Now, back to John the Baptist. 
We know very little about what he did with his life, 
apart from a few details. So what makes him so great?
And the answer is really simple: he had a call from God, 
a unique role to play in God’s Plan, and he answered it. 

As measured by worldly standards, 
his accomplishments might not seem like much. 

Let me put this in modern terms. 
Suppose someone we knew decided to walk away from everything, 
and go out into the woods and build a shelter, and live there. 
Your friend, your relative, 
decides to live off of whatever he can find to eat there, 
and to wash his clothes in the creek. 

We all know what we’d think about that. 
Who wouldn’t try to talk our friend out of doing this?

There’s a funny detail that shows up over and over 
in the lives of the saints, whether it’s Thomas Aquinas, 
or Joan of Arc, or Francis of Assisi, or Dominic Savio, and hundreds more. 
There were family and friends who tried really, really, hard 
to talk them out of it.

And I’ve often wondered, what would it be like, 
to be that person who tried to talk a saint out of being a saint? 
Who wants to go down in history that way?

Picture the scene in heaven; you’re meeting people, 
and you ask this guy who is.
“I’m Thomas Aquinas; I was one of the greatest philosophers in Western Civilization.”

Nice! And you, who are you?

“Um, I’m his father. I tried to stop him.”

Chances are, God isn’t calling you to go live in a cave or up a tree; 
but he may be calling you to something very different 
from what everyone else thinks makes sense. 
He may call you to give your life totally to him 
as a sister, a brother, a priest. 

And if you wonder what difference it will make, 
think of John the Baptist. 
God chose him for one brief, shining moment in history: 
to be the voice who cried out, “Behold the Lamb of God.” 
It might not have been much, 
but it was enough for Jesus to say of John, 
“among those born of women 
there has been none greater than John the Baptist.”

Whatever our task may be, whatever sacrifice we might have to make, 
won’t it be worth it, to have Jesus speak words like that of us, 
when we stand before him some day?

Thursday, December 08, 2016

Hail, Kecharitomene! (Immaculate Conception homily)

In what way does this depict the Immaculate Conception? See note below!

There is frequently confusion about what we are celebrating today. 
I am determined to correct this mistake every chance I get.

Pop quiz: whose conception – whose beginning of life – 
are we commemorating today? 
If you answer, “Jesus,” I’m sorry, that’s wrong.
Rather, it’s Mary’s conception; 
it’s Mary who is conceived immaculately, or, without sin.

We mark Jesus’ conception on March 25, 
nine months before Christmas.
Today we recall when Mary was conceived 
in the womb of her mother, Ann. 
Mary’s birthday comes nine months later, September 8.

So, again, the Immaculate Conception is about how Mary began her life. 

The mistake is understandable, 
in part because the Gospel reading 
talks mostly about Jesus being conceived. 
Even so, this Gospel reading is still the right one, 
because it is the place where the Bible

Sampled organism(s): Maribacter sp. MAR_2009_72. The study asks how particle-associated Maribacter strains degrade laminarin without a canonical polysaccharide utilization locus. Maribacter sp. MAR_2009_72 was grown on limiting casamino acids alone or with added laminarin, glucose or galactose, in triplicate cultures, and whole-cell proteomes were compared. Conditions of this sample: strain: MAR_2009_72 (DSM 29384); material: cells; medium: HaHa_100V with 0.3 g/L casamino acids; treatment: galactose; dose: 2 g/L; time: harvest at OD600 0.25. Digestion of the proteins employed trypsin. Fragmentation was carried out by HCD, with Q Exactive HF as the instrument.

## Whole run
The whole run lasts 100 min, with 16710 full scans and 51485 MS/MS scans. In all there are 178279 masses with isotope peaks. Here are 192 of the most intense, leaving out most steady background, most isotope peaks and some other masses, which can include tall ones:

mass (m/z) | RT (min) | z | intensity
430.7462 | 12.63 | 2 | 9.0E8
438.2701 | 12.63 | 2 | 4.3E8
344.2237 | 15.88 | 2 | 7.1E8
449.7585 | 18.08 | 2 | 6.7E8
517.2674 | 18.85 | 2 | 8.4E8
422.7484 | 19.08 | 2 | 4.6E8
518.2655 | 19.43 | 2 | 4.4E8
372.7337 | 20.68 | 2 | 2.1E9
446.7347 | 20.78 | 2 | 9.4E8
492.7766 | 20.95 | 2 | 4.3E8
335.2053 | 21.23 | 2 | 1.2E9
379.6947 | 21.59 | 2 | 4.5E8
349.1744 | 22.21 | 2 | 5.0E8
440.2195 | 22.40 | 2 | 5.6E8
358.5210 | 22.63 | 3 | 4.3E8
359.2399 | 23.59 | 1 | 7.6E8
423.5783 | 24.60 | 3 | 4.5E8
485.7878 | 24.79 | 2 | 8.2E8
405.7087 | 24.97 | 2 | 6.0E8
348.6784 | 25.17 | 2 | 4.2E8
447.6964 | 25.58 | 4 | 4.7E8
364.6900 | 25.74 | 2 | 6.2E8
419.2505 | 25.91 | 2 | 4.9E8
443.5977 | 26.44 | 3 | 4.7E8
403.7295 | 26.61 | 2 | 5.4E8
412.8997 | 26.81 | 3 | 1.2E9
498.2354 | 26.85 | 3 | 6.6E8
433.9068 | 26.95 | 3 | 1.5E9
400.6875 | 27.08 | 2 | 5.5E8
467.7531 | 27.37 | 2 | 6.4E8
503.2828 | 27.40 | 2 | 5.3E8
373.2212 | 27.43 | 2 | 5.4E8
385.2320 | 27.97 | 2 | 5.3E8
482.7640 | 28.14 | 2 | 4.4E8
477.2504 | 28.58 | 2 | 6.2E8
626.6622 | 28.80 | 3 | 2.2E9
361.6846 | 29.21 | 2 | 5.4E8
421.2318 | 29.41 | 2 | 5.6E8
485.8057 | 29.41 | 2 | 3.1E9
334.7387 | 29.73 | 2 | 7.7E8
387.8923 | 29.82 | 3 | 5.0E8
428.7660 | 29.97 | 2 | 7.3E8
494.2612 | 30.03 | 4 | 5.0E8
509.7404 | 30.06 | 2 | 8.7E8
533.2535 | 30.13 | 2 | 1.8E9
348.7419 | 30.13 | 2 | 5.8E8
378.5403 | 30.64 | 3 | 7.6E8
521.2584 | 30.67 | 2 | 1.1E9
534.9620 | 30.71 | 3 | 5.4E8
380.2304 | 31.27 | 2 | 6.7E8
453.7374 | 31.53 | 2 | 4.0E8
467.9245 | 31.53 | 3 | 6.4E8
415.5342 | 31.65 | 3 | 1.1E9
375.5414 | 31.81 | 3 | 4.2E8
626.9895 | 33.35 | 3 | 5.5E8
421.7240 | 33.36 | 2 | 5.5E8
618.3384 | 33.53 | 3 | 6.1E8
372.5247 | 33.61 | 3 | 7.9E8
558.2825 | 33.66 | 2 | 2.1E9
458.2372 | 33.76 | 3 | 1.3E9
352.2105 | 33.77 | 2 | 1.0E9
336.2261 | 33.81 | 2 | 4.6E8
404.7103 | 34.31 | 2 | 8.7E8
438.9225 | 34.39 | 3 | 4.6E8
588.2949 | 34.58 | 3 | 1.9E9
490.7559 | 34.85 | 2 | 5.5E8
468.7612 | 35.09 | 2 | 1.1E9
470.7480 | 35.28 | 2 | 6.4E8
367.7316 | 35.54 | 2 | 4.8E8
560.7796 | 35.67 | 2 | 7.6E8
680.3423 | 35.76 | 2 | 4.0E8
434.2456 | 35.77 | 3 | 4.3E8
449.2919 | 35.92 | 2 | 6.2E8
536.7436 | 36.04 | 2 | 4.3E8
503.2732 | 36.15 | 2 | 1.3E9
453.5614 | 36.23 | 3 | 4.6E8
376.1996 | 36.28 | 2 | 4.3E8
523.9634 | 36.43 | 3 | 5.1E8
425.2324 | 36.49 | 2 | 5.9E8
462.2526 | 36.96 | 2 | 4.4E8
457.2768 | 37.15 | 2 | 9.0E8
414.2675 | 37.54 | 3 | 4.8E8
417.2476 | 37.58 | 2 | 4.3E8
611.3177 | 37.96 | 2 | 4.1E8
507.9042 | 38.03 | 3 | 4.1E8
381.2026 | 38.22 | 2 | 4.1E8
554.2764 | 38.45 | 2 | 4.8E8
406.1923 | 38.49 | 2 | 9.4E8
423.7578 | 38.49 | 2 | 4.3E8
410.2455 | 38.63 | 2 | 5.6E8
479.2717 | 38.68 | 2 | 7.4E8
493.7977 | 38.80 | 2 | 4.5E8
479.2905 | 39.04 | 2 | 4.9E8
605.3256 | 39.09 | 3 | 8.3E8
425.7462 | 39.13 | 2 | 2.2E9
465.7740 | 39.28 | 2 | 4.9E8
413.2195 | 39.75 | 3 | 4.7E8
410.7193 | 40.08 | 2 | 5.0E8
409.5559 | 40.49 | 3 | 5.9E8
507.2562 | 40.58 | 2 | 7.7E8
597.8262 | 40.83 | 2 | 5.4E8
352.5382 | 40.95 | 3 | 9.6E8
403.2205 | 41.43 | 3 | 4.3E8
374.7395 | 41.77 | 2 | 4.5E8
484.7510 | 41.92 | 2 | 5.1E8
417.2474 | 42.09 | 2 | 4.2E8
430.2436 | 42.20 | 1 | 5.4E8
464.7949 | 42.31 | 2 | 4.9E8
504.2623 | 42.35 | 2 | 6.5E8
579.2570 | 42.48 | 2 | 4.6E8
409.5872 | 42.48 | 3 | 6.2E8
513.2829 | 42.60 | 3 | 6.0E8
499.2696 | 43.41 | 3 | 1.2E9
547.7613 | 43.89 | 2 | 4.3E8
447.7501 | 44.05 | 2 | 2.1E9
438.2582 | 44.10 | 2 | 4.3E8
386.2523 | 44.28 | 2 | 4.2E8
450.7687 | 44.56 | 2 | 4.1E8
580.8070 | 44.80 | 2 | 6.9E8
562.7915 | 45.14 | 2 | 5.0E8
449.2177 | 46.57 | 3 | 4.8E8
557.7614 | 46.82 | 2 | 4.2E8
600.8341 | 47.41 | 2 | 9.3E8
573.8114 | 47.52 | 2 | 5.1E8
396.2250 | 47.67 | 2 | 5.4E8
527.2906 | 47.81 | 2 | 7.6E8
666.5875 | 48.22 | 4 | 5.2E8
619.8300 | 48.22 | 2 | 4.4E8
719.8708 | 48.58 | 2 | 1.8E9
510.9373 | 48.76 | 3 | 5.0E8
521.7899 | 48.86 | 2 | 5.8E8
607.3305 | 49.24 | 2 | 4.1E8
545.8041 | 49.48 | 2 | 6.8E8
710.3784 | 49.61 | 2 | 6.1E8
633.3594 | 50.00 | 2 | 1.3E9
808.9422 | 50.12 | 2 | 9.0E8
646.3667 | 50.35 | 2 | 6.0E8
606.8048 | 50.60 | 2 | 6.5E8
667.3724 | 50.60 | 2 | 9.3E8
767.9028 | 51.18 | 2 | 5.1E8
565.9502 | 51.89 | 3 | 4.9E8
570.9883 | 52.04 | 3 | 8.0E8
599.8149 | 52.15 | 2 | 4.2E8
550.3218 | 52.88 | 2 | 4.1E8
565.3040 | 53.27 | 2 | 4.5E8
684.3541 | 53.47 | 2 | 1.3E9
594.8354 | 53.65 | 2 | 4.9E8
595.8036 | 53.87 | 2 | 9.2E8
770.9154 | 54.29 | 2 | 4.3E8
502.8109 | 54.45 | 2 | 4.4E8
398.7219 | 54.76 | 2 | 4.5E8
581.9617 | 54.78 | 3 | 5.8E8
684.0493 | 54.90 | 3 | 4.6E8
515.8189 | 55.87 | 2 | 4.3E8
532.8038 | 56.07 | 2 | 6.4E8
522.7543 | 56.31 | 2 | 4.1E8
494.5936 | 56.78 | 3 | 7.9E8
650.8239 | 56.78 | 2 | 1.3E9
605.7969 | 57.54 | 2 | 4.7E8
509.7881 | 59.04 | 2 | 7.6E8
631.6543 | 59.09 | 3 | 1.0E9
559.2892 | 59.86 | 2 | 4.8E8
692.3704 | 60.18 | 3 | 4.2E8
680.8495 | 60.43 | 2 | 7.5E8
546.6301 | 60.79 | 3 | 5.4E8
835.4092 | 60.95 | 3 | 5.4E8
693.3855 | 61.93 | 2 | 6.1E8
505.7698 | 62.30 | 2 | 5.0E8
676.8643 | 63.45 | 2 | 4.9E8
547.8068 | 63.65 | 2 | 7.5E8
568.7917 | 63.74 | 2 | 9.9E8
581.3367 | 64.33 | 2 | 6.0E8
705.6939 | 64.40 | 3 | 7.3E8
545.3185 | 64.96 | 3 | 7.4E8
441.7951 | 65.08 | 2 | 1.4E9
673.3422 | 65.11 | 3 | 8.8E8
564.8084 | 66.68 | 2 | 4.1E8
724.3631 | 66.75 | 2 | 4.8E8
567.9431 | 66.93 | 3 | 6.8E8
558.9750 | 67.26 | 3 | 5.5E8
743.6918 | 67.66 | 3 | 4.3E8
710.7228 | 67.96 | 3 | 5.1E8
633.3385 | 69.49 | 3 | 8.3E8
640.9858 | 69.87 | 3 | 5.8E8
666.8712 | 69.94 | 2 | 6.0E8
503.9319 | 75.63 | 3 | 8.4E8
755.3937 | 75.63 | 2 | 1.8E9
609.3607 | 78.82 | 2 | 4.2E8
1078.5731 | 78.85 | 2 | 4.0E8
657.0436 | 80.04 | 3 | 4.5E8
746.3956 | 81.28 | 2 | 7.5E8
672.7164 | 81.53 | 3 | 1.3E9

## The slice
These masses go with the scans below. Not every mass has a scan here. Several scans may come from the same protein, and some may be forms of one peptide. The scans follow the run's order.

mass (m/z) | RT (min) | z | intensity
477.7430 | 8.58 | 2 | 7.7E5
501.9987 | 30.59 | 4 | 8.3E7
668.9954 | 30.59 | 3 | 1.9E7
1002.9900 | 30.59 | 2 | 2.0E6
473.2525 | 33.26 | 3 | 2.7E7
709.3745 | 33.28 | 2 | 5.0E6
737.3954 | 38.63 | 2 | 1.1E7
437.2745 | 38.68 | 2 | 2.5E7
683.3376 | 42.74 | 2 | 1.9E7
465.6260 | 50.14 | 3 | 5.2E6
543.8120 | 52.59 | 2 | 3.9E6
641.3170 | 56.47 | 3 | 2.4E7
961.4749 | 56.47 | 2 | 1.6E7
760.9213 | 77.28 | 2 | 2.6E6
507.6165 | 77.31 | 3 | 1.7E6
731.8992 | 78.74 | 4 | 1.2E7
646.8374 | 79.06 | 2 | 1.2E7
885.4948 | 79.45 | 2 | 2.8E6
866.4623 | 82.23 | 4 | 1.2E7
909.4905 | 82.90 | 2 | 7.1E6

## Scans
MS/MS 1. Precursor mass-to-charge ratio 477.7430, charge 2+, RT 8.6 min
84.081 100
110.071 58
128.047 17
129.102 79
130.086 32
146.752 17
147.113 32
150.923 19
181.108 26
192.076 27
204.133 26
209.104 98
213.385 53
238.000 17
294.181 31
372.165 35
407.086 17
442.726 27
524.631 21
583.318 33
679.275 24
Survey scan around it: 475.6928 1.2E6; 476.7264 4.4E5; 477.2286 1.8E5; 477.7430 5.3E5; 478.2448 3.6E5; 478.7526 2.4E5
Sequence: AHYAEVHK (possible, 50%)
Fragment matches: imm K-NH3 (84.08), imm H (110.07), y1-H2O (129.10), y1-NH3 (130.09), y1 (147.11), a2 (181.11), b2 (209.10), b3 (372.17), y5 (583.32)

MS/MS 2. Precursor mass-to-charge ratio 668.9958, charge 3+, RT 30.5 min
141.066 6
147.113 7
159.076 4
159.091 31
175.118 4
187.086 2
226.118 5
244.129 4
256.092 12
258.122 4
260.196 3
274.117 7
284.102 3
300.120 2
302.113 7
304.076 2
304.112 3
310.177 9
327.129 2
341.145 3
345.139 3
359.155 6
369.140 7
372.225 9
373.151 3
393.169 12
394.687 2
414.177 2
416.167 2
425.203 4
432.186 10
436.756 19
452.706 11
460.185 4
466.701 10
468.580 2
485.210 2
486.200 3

most clearly points to Mary’s Immaculate Conception. 

First, we have a single, powerful word, in the original Greek: 
kecharitomene. This is the word we translate, “full of grace.”
Biblical scholars like to point out that kecharitomene
is a very unusual word – unique, in fact; 
it appears nowhere else in the Bible 
or even in secular literature of the period. 
That’s because it’s an unusual construction of the Greek verb 
meaning “to grace” or “to favor.”

Let’s notice a couple of things. First, it’s a greeting. 
This isn’t a statement about Mary; 
it’s the name Heaven gives to Mary; it’s who God says she is. 
And it isn’t something she did, but rather, something God did in her. 

So here’s the thing: “full of grace” is true, as far as it goes; 
but it doesn’t actually go far enough. 

Here’s a more literal sense of what the Archangel Gabriel said to Mary:
Hail, You who have been, and now are, 
perfectly, completely, and uniquely graced.
Get that? Mary was, and remains, 
perfectly, completely, and uniquely graced by God.

So here’s why that means Mary was untouched by sin, 
even from her first moment of existence:
Because if she had ever been touched by sin, even for a moment, 
it would not be true that she was “perfectly and completely” graced. For that to be true, she had to be completely free from sin, 
and completely full of grace, as full as full can be!

Then there is another detail in this passage that confirms this. 
Later, Gabriel says, “the power of the Most High will overshadow you.” 

This is an unusual phrase, used only a few times in Scripture, 
as  when the Glory of God overshadowed the tent of meeting, 
which was where God’s People gathered to worship the Lord. 
Let me quote a part of that:

Then the cloud covered the tent of meeting,
and the glory of the LORD filled the tabernacle.
Moses could not enter the tent of meeting,
because the cloud settled down upon it
and the glory of the LORD filled the tabernacle. (Exodus 40:24-25)

Now, that primarily refers to Jesus being conceived in Mary, 
which, again, we commemorate on March 25.